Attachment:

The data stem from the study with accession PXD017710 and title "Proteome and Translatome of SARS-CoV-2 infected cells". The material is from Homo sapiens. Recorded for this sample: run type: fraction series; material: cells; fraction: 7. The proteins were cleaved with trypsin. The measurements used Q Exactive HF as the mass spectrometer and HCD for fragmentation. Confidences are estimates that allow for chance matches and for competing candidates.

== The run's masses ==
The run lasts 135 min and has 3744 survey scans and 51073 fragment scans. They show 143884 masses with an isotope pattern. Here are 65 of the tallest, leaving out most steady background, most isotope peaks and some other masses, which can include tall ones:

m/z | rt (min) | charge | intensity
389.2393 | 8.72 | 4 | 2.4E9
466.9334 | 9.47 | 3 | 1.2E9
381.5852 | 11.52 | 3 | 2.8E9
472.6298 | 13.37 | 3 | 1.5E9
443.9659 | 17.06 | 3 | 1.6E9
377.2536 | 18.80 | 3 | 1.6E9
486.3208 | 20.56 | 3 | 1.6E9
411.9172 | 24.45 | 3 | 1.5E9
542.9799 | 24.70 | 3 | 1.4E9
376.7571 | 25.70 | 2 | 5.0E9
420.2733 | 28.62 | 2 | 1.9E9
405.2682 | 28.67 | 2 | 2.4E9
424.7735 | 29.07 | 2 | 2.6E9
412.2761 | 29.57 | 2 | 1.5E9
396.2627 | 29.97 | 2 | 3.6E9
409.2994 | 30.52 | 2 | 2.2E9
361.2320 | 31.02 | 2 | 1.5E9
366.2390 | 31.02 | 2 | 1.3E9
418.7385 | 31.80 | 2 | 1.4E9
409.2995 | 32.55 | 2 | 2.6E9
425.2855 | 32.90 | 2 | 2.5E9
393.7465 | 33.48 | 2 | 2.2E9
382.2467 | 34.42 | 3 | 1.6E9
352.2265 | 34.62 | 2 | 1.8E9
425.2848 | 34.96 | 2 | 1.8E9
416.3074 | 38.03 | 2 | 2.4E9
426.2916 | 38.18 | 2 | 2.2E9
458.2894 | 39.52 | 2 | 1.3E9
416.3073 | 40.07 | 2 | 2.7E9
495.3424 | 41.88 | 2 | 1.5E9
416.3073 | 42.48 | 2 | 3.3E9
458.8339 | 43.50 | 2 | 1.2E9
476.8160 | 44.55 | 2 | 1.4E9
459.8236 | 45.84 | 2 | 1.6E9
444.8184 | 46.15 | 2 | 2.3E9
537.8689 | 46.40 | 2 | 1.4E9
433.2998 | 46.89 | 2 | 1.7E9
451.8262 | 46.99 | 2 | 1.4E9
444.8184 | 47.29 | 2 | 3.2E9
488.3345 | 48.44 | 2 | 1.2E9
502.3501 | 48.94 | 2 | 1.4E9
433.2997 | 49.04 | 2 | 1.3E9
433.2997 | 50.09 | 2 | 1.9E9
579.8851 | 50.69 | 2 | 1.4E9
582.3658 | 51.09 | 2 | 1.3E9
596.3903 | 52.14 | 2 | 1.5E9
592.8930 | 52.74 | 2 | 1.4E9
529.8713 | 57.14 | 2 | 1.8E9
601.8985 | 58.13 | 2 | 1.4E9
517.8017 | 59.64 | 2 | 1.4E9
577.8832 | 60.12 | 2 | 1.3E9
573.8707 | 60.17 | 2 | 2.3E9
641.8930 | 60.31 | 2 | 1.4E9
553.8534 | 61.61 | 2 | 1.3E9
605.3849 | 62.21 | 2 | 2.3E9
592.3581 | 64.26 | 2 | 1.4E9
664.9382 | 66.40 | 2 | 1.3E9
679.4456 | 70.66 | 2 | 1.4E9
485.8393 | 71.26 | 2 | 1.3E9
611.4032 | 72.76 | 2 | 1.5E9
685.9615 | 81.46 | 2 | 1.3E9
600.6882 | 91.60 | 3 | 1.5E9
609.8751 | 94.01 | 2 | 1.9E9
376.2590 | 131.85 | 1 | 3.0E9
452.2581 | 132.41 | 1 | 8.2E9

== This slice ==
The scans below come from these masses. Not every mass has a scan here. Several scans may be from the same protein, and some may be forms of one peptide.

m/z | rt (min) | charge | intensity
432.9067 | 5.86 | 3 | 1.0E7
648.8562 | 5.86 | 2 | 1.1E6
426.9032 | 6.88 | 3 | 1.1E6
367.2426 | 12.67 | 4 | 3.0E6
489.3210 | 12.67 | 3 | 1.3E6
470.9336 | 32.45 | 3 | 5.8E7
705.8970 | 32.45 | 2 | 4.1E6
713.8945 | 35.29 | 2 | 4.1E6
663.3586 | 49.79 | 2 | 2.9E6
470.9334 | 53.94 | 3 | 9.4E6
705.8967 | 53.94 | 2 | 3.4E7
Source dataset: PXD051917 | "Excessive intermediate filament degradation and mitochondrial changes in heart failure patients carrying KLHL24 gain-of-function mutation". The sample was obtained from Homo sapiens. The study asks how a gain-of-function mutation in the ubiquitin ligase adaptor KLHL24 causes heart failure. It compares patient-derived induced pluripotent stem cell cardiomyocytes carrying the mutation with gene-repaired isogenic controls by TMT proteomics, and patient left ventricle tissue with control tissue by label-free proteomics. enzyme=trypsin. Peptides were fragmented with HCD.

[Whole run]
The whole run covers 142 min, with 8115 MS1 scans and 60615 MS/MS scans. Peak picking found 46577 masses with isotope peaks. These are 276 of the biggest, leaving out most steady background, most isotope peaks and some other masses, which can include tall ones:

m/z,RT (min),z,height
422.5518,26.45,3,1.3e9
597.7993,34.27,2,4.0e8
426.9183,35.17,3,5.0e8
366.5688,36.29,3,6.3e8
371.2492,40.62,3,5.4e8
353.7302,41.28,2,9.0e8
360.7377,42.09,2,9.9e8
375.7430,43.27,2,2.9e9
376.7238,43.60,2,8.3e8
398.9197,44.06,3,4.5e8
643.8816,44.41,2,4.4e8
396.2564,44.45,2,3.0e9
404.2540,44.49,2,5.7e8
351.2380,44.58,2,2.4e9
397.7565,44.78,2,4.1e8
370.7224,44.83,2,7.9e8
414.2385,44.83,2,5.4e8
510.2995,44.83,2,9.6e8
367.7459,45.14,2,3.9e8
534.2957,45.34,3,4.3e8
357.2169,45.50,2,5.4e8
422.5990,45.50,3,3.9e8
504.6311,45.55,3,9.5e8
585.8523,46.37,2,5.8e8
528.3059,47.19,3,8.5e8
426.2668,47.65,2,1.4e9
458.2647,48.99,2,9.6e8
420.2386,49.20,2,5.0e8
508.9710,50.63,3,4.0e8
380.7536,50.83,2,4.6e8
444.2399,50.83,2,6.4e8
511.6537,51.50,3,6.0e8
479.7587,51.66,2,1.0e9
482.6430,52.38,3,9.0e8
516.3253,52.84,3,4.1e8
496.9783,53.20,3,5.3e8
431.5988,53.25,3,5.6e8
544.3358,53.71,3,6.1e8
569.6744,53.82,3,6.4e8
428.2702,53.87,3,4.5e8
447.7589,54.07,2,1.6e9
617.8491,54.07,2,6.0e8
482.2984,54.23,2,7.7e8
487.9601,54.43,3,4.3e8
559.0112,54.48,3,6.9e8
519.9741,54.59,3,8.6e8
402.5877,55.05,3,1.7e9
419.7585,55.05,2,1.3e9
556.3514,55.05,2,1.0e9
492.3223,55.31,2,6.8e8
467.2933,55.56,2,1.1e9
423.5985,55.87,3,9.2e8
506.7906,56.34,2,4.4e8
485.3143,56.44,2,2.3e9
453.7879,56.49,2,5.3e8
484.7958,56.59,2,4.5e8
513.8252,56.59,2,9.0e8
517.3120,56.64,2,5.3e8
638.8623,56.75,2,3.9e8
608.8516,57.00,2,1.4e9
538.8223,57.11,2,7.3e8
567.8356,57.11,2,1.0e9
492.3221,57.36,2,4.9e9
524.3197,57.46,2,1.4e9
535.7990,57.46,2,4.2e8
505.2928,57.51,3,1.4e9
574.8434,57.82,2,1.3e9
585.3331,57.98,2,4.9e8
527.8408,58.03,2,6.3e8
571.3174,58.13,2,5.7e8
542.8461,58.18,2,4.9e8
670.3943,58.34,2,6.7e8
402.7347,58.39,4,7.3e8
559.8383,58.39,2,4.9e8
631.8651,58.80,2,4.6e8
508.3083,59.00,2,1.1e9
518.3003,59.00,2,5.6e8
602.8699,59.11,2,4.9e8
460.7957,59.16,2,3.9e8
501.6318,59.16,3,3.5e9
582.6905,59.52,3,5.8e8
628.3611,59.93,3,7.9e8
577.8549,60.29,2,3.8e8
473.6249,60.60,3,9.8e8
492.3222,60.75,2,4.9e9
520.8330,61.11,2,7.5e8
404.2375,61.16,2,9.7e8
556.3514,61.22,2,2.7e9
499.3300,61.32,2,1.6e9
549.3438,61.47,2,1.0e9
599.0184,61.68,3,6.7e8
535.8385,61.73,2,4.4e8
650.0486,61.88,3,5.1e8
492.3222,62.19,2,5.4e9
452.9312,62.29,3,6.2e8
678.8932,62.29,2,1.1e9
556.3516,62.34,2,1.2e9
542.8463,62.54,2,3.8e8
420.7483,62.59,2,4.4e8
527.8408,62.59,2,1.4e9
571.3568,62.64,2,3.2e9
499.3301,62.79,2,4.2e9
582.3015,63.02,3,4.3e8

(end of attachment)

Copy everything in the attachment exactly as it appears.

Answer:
The data stem from the study with accession PXD017710 and title "Proteome and Translatome of SARS-CoV-2 infected cells". The material is from Homo sapiens. Recorded for this sample: run type: fraction series; material: cells; fraction: 7. The proteins were cleaved with trypsin. The measurements used Q Exactive HF as the mass spectrometer and HCD for fragmentation. Confidences are estimates that allow for chance matches and for competing candidates.

== The run's masses ==
The run lasts 135 min and has 3744 survey scans and 51073 fragment scans. They show 143884 masses with an isotope pattern. Here are 65 of the tallest, leaving out most steady background, most isotope peaks and some other masses, which can include tall ones:

m/z | rt (min) | charge | intensity
389.2393 | 8.72 | 4 | 2.4E9
466.9334 | 9.47 | 3 | 1.2E9
381.5852 | 11.52 | 3 | 2.8E9
472.6298 | 13.37 | 3 | 1.5E9
443.9659 | 17.06 | 3 | 1.6E9
377.2536 | 18.80 | 3 | 1.6E9
486.3208 | 20.56 | 3 | 1.6E9
411.9172 | 24.45 | 3 | 1.5E9
542.9799 | 24.70 | 3 | 1.4E9
376.7571 | 25.70 | 2 | 5.0E9
420.2733 | 28.62 | 2 | 1.9E9
405.2682 | 28.67 | 2 | 2.4E9
424.7735 | 29.07 | 2 | 2.6E9
412.2761 | 29.57 | 2 | 1.5E9
396.2627 | 29.97 | 2 | 3.6E9
409.2994 | 30.52 | 2 | 2.2E9
361.2320 | 31.02 | 2 | 1.5E9
366.2390 | 31.02 | 2 | 1.3E9
418.7385 | 31.80 | 2 | 1.4E9
409.2995 | 32.55 | 2 | 2.6E9
425.2855 | 32.90 | 2 | 2.5E9
393.7465 | 33.48 | 2 | 2.2E9
382.2467 | 34.42 | 3 | 1.6E9
352.2265 | 34.62 | 2 | 1.8E9
425.2848 | 34.96 | 2 | 1.8E9
416.3074 | 38.03 | 2 | 2.4E9
426.2916 | 38.18 | 2 | 2.2E9
458.2894 | 39.52 | 2 | 1.3E9
416.3073 | 40.07 | 2 | 2.7E9
495.3424 | 41.88 | 2 | 1.5E9
416.3073 | 42.48 | 2 | 3.3E9
458.8339 | 43.50 | 2 | 1.2E9
476.8160 | 44.55 | 2 | 1.4E9
459.8236 | 45.84 | 2 | 1.6E9
444.8184 | 46.15 | 2 | 2.3E9
537.8689 | 46.40 | 2 | 1.4E9
433.2998 | 46.89 | 2 | 1.7E9
451.8262 | 46.99 | 2 | 1.4E9
444.8184 | 47.29 | 2 | 3.2E9
488.3345 | 48.44 | 2 | 1.2E9
502.3501 | 48.94 | 2 | 1.4E9
433.2997 | 49.04 | 2 | 1.3E9
433.2997 | 50.09 | 2 | 1.9E9
579.8851 | 50.69 | 2 | 1.4E9
582.3658 | 51.09 | 2 | 1.3E9
596.3903 | 52.14 | 2 | 1.5E9
592.8930 | 52.74 | 2 | 1.4E9
529.8713 | 57.14 | 2 | 1.8E9
601.8985 | 58.13 | 2 | 1.4E9
517.8017 | 59.64 | 2 | 1.4E9
577.8832 | 60.12 | 2 | 1.3E9
573.8707 | 60.17 | 2 | 2.3E9
641.8930 | 60.31 | 2 | 1.4E9
553.8534 | 61.61 | 2 | 1.3E9
605.3849 | 62.21 | 2 | 2.3E9
592.3581 | 64.26 | 2 | 1.4E9
664.9382 | 66.40 | 2 | 1.3E9
679.4456 | 70.66 | 2 | 1.4E9
485.8393 | 71.26 | 2 | 1.3E9
611.4032 | 72.76 | 2 | 1.5E9
685.9615 | 81.46 | 2 | 1.3E9
600.6882 | 91.60 | 3 | 1.5E9
609.8751 | 94.01 | 2 | 1.9E9
376.2590 | 131.85 | 1 | 3.0E9
452.2581 | 132.41 | 1 | 8.2E9

== This slice ==
The scans below come from these masses. Not every mass has a scan here. Several scans may be from the same protein, and some may be forms of one peptide.

m/z | rt (min) | charge | intensity
432.9067 | 5.86 | 3 | 1.0E7
648.8562 | 5.86 | 2 | 1.1E6
426.9032 | 6.88 | 3 | 1.1E6
367.2426 | 12.67 | 4 | 3.0E6
489.3210 | 12.67 | 3 | 1.3E6
470.9336 | 32.45 | 3 | 5.8E7
705.8970 | 32.45 | 2 | 4.1E6
713.8945 | 35.29 | 2 | 4.1E6
663.3586 | 49.79 | 2 | 2.9E6
470.9334 | 53.94 | 3 | 9.4E6
705.8967 | 53.94 | 2 | 3.4E7
Source dataset: PXD051917 | "Excessive intermediate filament degradation and mitochondrial changes in heart failure patients carrying KLHL24 gain-of-function mutation". The sample was obtained from Homo sapiens. The study asks how a gain-of-function mutation in the ubiquitin ligase adaptor KLHL24 causes heart failure. It compares patient-derived induced pluripotent stem cell cardiomyocytes carrying the mutation with gene-repaired isogenic controls by TMT proteomics, and patient left ventricle tissue with control tissue by label-free proteomics. enzyme=trypsin. Peptides were fragmented with HCD.

[Whole run]
The whole run covers 142 min, with 8115 MS1 scans and 60615 MS/MS scans. Peak picking found 46577 masses with isotope peaks. These are 276 of the biggest, leaving out most steady background, most isotope peaks and some other masses, which can include tall ones:

m/z,RT (min),z,height
422.5518,26.45,3,1.3e9
597.7993,34.27,2,4.0e8
426.9183,35.17,3,5.0e8
366.5688,36.29,3,6.3e8
371.2492,40.62,3,5.4e8
353.7302,41.28,2,9.0e8
360.7377,42.09,2,9.9e8
375.7430,43.27,2,2.9e9
376.7238,43.60,2,8.3e8
398.9197,44.06,3,4.5e8
643.8816,44.41,2,4.4e8
396.2564,44.45,2,3.0e9
404.2540,44.49,2,5.7e8
351.2380,44.58,2,2.4e9
397.7565,44.78,2,4.1e8
370.7224,44.83,2,7.9e8
414.2385,44.83,2,5.4e8
510.2995,44.83,2,9.6e8
367.7459,45.14,2,3.9e8
534.2957,45.34,3,4.3e8
357.2169,45.50,2,5.4e8
422.5990,45.50,3,3.9e8
504.6311,45.55,3,9.5e8
585.8523,46.37,2,5.8e8
528.3059,47.19,3,8.5e8
426.2668,47.65,2,1.4e9
458.2647,48.99,2,9.6e8
420.2386,49.20,2,5.0e8
508.9710,50.63,3,4.0e8
380.7536,50.83,2,4.6e8
444.2399,50.83,2,6.4e8
511.6537,51.50,3,6.0e8
479.7587,51.66,2,1.0e9
482.6430,52.38,3,9.0e8
516.3253,52.84,3,4.1e8
496.9783,53.20,3,5.3e8
431.5988,53.25,3,5.6e8
544.3358,53.71,3,6.1e8
569.6744,53.82,3,6.4e8
428.2702,53.87,3,4.5e8
447.7589,54.07,2,1.6e9
617.8491,54.07,2,6.0e8
482.2984,54.23,2,7.7e8
487.9601,54.43,3,4.3e8
559.0112,54.48,3,6.9e8
519.9741,54.59,3,8.6e8
402.5877,55.05,3,1.7e9
419.7585,55.05,2,1.3e9
556.3514,55.05,2,1.0e9
492.3223,55.31,2,6.8e8
467.2933,55.56,2,1.1e9
423.5985,55.87,3,9.2e8
506.7906,56.34,2,4.4e8
485.3143,56.44,2,2.3e9
453.7879,56.49,2,5.3e8
484.7958,56.59,2,4.5e8
513.8252,56.59,2,9.0e8
517.3120,56.64,2,5.3e8
638.8623,56.75,2,3.9e8
608.8516,57.00,2,1.4e9
538.8223,57.11,2,7.3e8
567.8356,57.11,2,1.0e9
492.3221,57.36,2,4.9e9
524.3197,57.46,2,1.4e9
535.7990,57.46,2,4.2e8
505.2928,57.51,3,1.4e9
574.8434,57.82,2,1.3e9
585.3331,57.98,2,4.9e8
527.8408,58.03,2,6.3e8
571.3174,58.13,2,5.7e8
542.8461,58.18,2,4.9e8
670.3943,58.34,2,6.7e8
402.7347,58.39,4,7.3e8
559.8383,58.39,2,4.9e8
631.8651,58.80,2,4.6e8
508.3083,59.00,2,1.1e9
518.3003,59.00,2,5.6e8
602.8699,59.11,2,4.9e8
460.7957,59.16,2,3.9e8
501.6318,59.16,3,3.5e9
582.6905,59.52,3,5.8e8
628.3611,59.93,3,7.9e8
577.8549,60.29,2,3.8e8
473.6249,60.60,3,9.8e8
492.3222,60.75,2,4.9e9
520.8330,61.11,2,7.5e8
404.2375,61.16,2,9.7e8
556.3514,61.22,2,2.7e9
499.3300,61.32,2,1.6e9
549.3438,61.47,2,1.0e9
599.0184,61.68,3,6.7e8
535.8385,61.73,2,4.4e8
650.0486,61.88,3,5.1e8
492.3222,62.19,2,5.4e9
452.9312,62.29,3,6.2e8
678.8932,62.29,2,1.1e9
556.3516,62.34,2,1.2e9
542.8463,62.54,2,3.8e8
420.7483,62.59,2,4.4e8
527.8408,62.59,2,1.4e9
571.3568,62.64,2,3.2e9
499.3301,62.79,2,4.2e9
582.3015,63.02,3,4.3e8